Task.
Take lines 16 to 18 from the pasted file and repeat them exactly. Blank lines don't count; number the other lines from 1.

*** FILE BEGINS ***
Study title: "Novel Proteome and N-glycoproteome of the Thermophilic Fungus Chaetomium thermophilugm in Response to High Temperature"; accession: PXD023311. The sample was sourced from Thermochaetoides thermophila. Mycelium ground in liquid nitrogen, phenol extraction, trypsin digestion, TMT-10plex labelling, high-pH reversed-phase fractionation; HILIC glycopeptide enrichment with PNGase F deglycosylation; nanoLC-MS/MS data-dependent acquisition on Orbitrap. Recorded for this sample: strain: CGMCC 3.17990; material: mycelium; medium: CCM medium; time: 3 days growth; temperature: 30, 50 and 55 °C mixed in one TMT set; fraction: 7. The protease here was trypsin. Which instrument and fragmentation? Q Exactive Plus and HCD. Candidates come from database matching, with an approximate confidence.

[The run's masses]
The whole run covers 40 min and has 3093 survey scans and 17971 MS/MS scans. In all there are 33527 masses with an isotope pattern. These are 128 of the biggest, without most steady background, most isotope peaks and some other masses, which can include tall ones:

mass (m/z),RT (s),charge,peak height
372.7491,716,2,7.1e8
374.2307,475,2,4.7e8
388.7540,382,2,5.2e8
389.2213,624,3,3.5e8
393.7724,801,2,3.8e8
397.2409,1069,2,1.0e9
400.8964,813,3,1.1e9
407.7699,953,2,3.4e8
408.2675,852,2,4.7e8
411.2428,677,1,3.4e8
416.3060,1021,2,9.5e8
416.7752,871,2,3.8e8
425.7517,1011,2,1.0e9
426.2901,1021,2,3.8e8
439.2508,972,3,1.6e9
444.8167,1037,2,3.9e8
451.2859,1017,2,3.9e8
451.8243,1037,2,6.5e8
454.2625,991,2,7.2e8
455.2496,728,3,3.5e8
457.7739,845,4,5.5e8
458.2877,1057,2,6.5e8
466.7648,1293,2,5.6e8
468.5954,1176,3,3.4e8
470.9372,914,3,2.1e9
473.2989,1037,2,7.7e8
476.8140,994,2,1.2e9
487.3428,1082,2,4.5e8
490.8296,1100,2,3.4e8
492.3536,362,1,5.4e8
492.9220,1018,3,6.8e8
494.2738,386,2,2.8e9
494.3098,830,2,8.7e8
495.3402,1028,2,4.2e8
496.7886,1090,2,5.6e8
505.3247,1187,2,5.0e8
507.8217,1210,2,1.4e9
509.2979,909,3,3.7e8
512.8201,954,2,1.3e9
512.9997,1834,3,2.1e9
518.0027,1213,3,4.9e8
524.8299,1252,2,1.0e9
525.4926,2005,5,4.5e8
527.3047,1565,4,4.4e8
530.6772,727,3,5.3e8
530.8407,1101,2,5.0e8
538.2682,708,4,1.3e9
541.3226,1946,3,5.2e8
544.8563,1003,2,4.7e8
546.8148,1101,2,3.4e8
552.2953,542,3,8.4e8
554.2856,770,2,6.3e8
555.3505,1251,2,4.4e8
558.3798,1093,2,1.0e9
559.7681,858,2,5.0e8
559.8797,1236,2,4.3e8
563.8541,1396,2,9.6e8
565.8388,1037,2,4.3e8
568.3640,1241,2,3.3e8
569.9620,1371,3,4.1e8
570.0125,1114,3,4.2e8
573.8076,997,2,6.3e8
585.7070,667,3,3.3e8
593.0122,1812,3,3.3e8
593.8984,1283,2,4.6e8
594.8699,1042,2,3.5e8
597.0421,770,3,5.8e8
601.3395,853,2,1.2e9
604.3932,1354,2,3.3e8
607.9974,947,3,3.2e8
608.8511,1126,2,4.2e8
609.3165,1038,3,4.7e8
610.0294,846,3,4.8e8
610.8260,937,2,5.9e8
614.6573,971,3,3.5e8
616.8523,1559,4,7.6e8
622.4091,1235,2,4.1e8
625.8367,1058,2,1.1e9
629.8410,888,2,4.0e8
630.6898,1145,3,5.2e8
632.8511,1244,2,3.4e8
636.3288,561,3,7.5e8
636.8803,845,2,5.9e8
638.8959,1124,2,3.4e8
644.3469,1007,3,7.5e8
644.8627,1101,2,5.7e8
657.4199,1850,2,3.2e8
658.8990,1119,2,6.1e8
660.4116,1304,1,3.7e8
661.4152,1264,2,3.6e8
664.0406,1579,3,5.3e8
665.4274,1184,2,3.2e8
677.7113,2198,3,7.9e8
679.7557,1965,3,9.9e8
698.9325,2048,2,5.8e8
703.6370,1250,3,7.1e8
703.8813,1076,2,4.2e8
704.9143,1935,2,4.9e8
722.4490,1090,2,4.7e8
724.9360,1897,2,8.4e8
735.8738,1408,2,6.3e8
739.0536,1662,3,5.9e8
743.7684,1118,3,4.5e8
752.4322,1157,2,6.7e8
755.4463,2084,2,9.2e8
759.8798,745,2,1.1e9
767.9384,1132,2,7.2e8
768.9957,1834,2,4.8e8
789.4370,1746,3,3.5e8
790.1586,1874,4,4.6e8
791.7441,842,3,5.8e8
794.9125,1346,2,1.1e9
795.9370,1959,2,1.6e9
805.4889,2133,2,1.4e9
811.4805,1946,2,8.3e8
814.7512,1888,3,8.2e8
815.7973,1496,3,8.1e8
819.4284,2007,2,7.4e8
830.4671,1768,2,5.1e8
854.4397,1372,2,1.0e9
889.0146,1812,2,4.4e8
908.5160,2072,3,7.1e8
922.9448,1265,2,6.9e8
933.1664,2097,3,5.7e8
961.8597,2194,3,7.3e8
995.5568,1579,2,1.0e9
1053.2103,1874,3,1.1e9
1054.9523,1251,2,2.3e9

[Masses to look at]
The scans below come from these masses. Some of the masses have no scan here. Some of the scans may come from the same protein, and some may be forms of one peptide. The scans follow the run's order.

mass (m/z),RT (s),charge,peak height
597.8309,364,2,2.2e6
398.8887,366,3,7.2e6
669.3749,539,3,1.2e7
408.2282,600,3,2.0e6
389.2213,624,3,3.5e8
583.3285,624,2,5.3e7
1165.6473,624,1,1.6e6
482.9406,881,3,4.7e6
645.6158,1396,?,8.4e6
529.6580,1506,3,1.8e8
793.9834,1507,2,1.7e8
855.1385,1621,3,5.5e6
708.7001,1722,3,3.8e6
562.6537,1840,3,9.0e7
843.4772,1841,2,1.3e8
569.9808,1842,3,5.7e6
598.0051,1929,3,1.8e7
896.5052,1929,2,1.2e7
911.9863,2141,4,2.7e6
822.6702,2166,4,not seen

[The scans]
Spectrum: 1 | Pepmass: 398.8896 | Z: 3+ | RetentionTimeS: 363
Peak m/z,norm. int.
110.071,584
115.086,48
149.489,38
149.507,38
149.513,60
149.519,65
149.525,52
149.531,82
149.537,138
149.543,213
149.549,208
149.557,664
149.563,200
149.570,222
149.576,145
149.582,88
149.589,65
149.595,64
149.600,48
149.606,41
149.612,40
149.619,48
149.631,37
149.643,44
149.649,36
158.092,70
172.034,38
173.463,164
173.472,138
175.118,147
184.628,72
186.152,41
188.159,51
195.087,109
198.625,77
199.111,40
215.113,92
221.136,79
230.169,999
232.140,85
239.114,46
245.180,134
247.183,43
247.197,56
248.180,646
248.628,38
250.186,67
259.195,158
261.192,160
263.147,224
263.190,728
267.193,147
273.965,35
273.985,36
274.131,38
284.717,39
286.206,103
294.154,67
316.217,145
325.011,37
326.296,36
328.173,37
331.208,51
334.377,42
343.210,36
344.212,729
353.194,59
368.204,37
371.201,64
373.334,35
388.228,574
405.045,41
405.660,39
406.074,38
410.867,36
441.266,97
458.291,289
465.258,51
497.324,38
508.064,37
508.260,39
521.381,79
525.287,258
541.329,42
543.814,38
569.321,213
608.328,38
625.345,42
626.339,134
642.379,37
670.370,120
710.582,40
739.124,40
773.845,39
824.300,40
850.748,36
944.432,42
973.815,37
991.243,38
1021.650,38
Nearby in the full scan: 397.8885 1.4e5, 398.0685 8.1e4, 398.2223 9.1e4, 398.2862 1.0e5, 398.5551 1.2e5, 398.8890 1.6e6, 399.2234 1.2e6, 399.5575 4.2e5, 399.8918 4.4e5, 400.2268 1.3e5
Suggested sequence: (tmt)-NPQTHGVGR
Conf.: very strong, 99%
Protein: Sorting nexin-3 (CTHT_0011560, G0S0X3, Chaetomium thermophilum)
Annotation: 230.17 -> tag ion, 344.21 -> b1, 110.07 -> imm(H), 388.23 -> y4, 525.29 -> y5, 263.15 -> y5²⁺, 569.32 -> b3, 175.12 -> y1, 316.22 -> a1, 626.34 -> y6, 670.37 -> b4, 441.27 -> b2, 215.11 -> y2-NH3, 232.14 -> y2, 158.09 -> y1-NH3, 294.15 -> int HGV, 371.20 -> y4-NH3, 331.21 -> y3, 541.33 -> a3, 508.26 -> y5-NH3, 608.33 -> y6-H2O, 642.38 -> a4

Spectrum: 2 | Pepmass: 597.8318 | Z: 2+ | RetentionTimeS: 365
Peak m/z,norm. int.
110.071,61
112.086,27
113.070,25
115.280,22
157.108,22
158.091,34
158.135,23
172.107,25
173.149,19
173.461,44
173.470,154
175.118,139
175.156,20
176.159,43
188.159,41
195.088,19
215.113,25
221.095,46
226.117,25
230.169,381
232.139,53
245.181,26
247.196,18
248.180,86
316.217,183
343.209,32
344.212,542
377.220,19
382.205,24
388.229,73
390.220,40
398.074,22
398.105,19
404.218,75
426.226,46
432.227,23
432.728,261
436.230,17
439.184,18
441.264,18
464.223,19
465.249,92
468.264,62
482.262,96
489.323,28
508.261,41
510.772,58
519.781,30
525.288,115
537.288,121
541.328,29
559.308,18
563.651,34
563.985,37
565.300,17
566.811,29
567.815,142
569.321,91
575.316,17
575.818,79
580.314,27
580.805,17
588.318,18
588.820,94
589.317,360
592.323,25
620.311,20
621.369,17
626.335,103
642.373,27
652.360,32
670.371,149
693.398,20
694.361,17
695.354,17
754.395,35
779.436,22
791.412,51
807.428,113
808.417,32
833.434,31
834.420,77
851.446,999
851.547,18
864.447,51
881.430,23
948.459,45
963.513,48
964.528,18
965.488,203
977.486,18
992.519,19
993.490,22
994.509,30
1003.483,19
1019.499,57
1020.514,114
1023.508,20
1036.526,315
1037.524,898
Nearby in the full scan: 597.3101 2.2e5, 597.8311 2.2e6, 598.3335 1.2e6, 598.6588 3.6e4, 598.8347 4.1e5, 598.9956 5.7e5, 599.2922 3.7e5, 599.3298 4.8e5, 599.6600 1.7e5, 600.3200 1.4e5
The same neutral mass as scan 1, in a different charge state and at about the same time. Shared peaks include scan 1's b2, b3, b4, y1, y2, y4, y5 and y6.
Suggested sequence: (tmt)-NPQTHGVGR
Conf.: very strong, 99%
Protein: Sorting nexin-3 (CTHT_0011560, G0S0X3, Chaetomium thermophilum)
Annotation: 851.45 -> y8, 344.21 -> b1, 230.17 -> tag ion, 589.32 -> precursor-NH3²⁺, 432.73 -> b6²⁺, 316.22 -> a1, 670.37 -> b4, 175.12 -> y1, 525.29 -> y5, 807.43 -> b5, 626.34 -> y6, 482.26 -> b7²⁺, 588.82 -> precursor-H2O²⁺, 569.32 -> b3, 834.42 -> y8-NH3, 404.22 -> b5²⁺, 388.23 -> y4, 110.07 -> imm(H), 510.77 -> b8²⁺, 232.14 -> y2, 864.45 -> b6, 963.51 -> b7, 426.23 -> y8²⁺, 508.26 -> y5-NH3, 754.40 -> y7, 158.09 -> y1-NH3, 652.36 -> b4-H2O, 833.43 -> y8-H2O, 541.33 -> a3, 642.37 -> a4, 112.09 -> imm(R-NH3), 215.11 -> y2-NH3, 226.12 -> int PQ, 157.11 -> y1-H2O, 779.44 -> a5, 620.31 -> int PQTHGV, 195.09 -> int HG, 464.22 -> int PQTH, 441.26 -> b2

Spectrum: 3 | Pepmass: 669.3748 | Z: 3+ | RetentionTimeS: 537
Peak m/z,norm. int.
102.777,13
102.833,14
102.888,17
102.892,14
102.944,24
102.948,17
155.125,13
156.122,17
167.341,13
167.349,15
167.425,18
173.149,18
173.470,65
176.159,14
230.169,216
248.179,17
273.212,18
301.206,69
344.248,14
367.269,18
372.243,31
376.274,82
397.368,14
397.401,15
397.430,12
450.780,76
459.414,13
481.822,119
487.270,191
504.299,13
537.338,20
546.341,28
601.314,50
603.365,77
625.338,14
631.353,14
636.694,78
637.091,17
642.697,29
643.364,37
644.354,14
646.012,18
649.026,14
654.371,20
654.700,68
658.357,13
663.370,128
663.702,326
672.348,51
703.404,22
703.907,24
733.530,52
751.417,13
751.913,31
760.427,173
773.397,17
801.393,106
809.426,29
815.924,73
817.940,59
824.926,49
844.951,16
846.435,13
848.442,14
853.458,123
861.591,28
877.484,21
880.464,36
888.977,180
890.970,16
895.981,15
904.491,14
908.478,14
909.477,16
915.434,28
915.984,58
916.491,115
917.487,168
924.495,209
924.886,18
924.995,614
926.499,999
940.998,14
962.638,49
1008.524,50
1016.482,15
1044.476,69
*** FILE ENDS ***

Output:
416.7752,871,2,3.8e8
425.7517,1011,2,1.0e9
426.2901,1021,2,3.8e8